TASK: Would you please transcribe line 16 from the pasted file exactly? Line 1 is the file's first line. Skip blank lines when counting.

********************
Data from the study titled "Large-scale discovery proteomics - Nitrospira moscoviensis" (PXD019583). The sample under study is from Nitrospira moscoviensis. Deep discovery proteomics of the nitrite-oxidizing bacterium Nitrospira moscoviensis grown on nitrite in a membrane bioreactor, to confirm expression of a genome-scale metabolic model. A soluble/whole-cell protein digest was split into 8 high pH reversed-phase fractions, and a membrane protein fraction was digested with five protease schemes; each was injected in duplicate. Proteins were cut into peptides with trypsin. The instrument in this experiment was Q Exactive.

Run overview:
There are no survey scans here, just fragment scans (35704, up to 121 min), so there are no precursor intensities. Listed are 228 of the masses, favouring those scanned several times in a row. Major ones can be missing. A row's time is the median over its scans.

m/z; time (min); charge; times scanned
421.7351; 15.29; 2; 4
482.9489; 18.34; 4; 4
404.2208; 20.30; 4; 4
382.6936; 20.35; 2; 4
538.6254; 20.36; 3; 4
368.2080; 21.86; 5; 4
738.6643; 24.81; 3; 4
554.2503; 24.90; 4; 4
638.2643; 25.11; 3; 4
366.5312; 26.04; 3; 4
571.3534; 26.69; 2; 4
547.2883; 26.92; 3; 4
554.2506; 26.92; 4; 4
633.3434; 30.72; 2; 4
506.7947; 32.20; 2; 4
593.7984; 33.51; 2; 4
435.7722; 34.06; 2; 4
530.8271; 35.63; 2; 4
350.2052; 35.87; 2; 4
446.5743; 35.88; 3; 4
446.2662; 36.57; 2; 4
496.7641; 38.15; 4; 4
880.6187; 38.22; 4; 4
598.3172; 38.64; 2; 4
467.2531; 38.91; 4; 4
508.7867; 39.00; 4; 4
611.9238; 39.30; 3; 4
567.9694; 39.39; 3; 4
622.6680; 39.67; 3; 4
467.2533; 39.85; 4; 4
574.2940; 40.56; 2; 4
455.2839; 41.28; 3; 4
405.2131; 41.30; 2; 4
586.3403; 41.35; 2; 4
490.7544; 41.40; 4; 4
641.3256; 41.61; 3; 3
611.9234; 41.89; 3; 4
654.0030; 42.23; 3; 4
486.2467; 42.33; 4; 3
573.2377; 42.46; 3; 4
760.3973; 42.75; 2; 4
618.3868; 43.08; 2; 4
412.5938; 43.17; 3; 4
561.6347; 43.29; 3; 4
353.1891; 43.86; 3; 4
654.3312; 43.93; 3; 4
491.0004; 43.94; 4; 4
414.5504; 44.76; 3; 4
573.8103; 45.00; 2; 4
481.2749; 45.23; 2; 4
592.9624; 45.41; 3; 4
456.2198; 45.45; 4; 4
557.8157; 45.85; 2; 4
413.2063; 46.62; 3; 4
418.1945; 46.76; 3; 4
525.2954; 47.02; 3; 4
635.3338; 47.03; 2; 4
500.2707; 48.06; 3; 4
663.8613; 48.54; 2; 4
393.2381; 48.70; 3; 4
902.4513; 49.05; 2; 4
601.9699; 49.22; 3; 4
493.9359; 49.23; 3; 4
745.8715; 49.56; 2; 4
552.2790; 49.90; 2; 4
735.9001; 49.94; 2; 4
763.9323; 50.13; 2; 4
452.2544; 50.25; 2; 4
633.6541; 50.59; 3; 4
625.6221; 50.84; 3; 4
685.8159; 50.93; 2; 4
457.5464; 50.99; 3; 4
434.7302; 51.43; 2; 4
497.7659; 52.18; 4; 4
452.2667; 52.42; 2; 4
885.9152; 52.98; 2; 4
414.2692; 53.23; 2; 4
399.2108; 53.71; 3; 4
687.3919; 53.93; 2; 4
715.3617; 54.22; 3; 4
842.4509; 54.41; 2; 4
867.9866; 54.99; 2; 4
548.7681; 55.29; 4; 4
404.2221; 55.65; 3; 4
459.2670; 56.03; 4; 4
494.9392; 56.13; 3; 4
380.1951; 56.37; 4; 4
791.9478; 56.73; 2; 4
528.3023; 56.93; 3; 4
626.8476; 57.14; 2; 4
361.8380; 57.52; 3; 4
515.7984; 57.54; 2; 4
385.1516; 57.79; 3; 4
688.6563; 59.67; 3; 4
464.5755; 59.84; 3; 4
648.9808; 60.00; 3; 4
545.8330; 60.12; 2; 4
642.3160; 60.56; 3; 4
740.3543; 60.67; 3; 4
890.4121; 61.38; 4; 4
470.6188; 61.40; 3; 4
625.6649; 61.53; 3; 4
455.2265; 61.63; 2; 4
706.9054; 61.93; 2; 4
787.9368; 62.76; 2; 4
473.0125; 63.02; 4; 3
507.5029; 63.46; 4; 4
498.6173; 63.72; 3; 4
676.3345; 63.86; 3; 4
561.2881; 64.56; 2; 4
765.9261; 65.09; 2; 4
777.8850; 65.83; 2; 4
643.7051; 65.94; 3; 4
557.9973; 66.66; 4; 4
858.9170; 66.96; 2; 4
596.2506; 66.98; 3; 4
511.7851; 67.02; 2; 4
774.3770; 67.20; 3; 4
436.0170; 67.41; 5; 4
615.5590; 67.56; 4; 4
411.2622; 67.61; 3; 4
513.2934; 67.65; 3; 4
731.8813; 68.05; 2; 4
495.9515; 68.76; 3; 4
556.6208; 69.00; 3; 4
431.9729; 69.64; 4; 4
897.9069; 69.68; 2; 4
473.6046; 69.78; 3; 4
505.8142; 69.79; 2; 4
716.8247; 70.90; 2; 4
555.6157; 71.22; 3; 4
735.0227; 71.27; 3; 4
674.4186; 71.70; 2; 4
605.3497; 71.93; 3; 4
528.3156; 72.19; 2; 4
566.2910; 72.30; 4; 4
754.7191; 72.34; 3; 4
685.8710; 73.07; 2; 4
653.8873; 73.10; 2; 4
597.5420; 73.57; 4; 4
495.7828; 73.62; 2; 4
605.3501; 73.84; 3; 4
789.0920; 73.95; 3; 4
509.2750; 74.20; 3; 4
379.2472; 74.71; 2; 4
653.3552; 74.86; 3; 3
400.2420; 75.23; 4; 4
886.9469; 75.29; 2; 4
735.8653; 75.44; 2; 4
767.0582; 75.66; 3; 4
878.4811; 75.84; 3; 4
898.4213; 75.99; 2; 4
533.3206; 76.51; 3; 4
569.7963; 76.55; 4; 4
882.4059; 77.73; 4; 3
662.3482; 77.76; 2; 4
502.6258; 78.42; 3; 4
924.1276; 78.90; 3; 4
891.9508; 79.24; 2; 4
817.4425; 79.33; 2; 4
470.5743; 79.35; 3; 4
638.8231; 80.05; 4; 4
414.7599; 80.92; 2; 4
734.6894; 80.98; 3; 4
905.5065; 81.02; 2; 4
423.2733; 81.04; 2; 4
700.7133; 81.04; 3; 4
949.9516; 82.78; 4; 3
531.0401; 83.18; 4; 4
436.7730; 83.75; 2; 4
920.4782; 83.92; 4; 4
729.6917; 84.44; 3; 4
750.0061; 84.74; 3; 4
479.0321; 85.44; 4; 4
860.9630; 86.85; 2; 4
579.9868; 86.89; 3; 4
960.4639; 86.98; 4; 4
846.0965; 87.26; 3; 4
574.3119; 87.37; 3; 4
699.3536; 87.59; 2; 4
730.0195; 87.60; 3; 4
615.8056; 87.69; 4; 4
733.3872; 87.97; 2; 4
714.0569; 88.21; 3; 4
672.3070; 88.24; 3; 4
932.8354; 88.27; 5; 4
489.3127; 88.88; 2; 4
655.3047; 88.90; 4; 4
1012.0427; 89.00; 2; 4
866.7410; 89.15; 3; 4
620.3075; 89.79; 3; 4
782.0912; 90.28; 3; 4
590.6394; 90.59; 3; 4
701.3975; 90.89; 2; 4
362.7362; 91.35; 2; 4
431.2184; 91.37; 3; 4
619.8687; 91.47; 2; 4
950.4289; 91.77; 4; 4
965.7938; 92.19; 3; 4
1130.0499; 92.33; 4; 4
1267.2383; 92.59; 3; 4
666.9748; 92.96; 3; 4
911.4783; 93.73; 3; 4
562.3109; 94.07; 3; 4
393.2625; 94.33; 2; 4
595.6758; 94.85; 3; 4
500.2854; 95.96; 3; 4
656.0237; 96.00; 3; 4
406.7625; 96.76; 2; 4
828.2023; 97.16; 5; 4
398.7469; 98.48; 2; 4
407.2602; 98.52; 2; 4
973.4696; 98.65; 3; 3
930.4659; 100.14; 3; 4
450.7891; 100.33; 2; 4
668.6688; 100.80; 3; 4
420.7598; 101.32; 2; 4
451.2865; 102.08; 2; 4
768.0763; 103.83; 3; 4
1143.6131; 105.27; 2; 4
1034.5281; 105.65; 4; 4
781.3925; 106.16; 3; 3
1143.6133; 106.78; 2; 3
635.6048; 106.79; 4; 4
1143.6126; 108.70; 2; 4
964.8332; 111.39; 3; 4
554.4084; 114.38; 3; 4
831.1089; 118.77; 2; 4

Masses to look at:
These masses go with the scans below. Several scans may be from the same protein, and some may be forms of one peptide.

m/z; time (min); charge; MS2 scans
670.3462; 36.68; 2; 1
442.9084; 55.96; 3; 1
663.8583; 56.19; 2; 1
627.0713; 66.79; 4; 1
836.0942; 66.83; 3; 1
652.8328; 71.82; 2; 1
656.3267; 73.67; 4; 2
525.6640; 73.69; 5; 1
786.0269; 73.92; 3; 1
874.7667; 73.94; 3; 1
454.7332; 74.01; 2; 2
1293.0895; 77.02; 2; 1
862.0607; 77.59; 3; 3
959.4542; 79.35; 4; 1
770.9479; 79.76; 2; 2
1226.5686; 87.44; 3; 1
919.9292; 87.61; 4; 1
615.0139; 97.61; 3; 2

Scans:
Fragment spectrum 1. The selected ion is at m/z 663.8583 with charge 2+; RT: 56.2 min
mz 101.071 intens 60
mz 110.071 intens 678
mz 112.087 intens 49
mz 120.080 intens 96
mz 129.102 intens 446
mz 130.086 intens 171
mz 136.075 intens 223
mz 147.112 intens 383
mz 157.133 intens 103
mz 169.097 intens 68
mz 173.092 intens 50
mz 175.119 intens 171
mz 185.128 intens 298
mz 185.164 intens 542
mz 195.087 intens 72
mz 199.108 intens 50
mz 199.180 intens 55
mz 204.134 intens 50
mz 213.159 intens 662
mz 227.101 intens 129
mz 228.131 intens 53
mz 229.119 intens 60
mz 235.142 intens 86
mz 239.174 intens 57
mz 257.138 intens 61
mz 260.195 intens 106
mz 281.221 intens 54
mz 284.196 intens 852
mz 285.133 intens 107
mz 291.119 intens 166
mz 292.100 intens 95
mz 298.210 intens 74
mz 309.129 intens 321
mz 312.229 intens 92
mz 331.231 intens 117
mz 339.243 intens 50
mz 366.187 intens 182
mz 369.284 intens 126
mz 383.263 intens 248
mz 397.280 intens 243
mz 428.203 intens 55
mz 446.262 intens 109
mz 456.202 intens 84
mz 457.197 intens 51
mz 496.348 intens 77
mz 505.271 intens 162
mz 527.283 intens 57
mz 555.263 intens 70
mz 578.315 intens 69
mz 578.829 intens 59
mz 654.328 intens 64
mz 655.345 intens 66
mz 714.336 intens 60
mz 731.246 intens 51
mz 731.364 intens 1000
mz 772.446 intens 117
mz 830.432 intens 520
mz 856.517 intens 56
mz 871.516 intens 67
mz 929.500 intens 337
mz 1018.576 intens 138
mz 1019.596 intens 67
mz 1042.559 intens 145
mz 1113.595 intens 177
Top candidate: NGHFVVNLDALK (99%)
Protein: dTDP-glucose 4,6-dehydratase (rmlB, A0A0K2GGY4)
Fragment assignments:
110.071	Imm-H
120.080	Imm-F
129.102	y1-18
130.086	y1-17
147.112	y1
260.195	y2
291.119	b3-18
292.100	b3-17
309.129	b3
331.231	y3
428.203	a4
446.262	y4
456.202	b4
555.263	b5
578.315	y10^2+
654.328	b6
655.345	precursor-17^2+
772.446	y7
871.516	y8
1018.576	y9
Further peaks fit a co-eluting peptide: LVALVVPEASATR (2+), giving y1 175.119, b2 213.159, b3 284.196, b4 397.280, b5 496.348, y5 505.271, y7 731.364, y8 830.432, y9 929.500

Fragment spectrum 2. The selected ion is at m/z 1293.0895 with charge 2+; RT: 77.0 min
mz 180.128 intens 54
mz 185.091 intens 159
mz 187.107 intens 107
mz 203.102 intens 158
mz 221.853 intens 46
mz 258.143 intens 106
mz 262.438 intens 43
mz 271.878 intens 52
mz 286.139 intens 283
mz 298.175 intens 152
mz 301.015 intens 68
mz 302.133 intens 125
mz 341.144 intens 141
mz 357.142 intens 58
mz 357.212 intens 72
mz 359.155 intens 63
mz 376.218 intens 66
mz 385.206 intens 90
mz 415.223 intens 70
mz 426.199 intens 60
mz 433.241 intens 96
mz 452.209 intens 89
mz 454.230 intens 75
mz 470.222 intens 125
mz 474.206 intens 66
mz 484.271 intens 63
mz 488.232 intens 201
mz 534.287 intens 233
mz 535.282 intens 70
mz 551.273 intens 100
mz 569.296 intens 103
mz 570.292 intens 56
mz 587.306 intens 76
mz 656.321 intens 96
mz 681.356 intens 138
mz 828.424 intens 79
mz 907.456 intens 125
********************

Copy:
547.2883; 26.92; 3; 4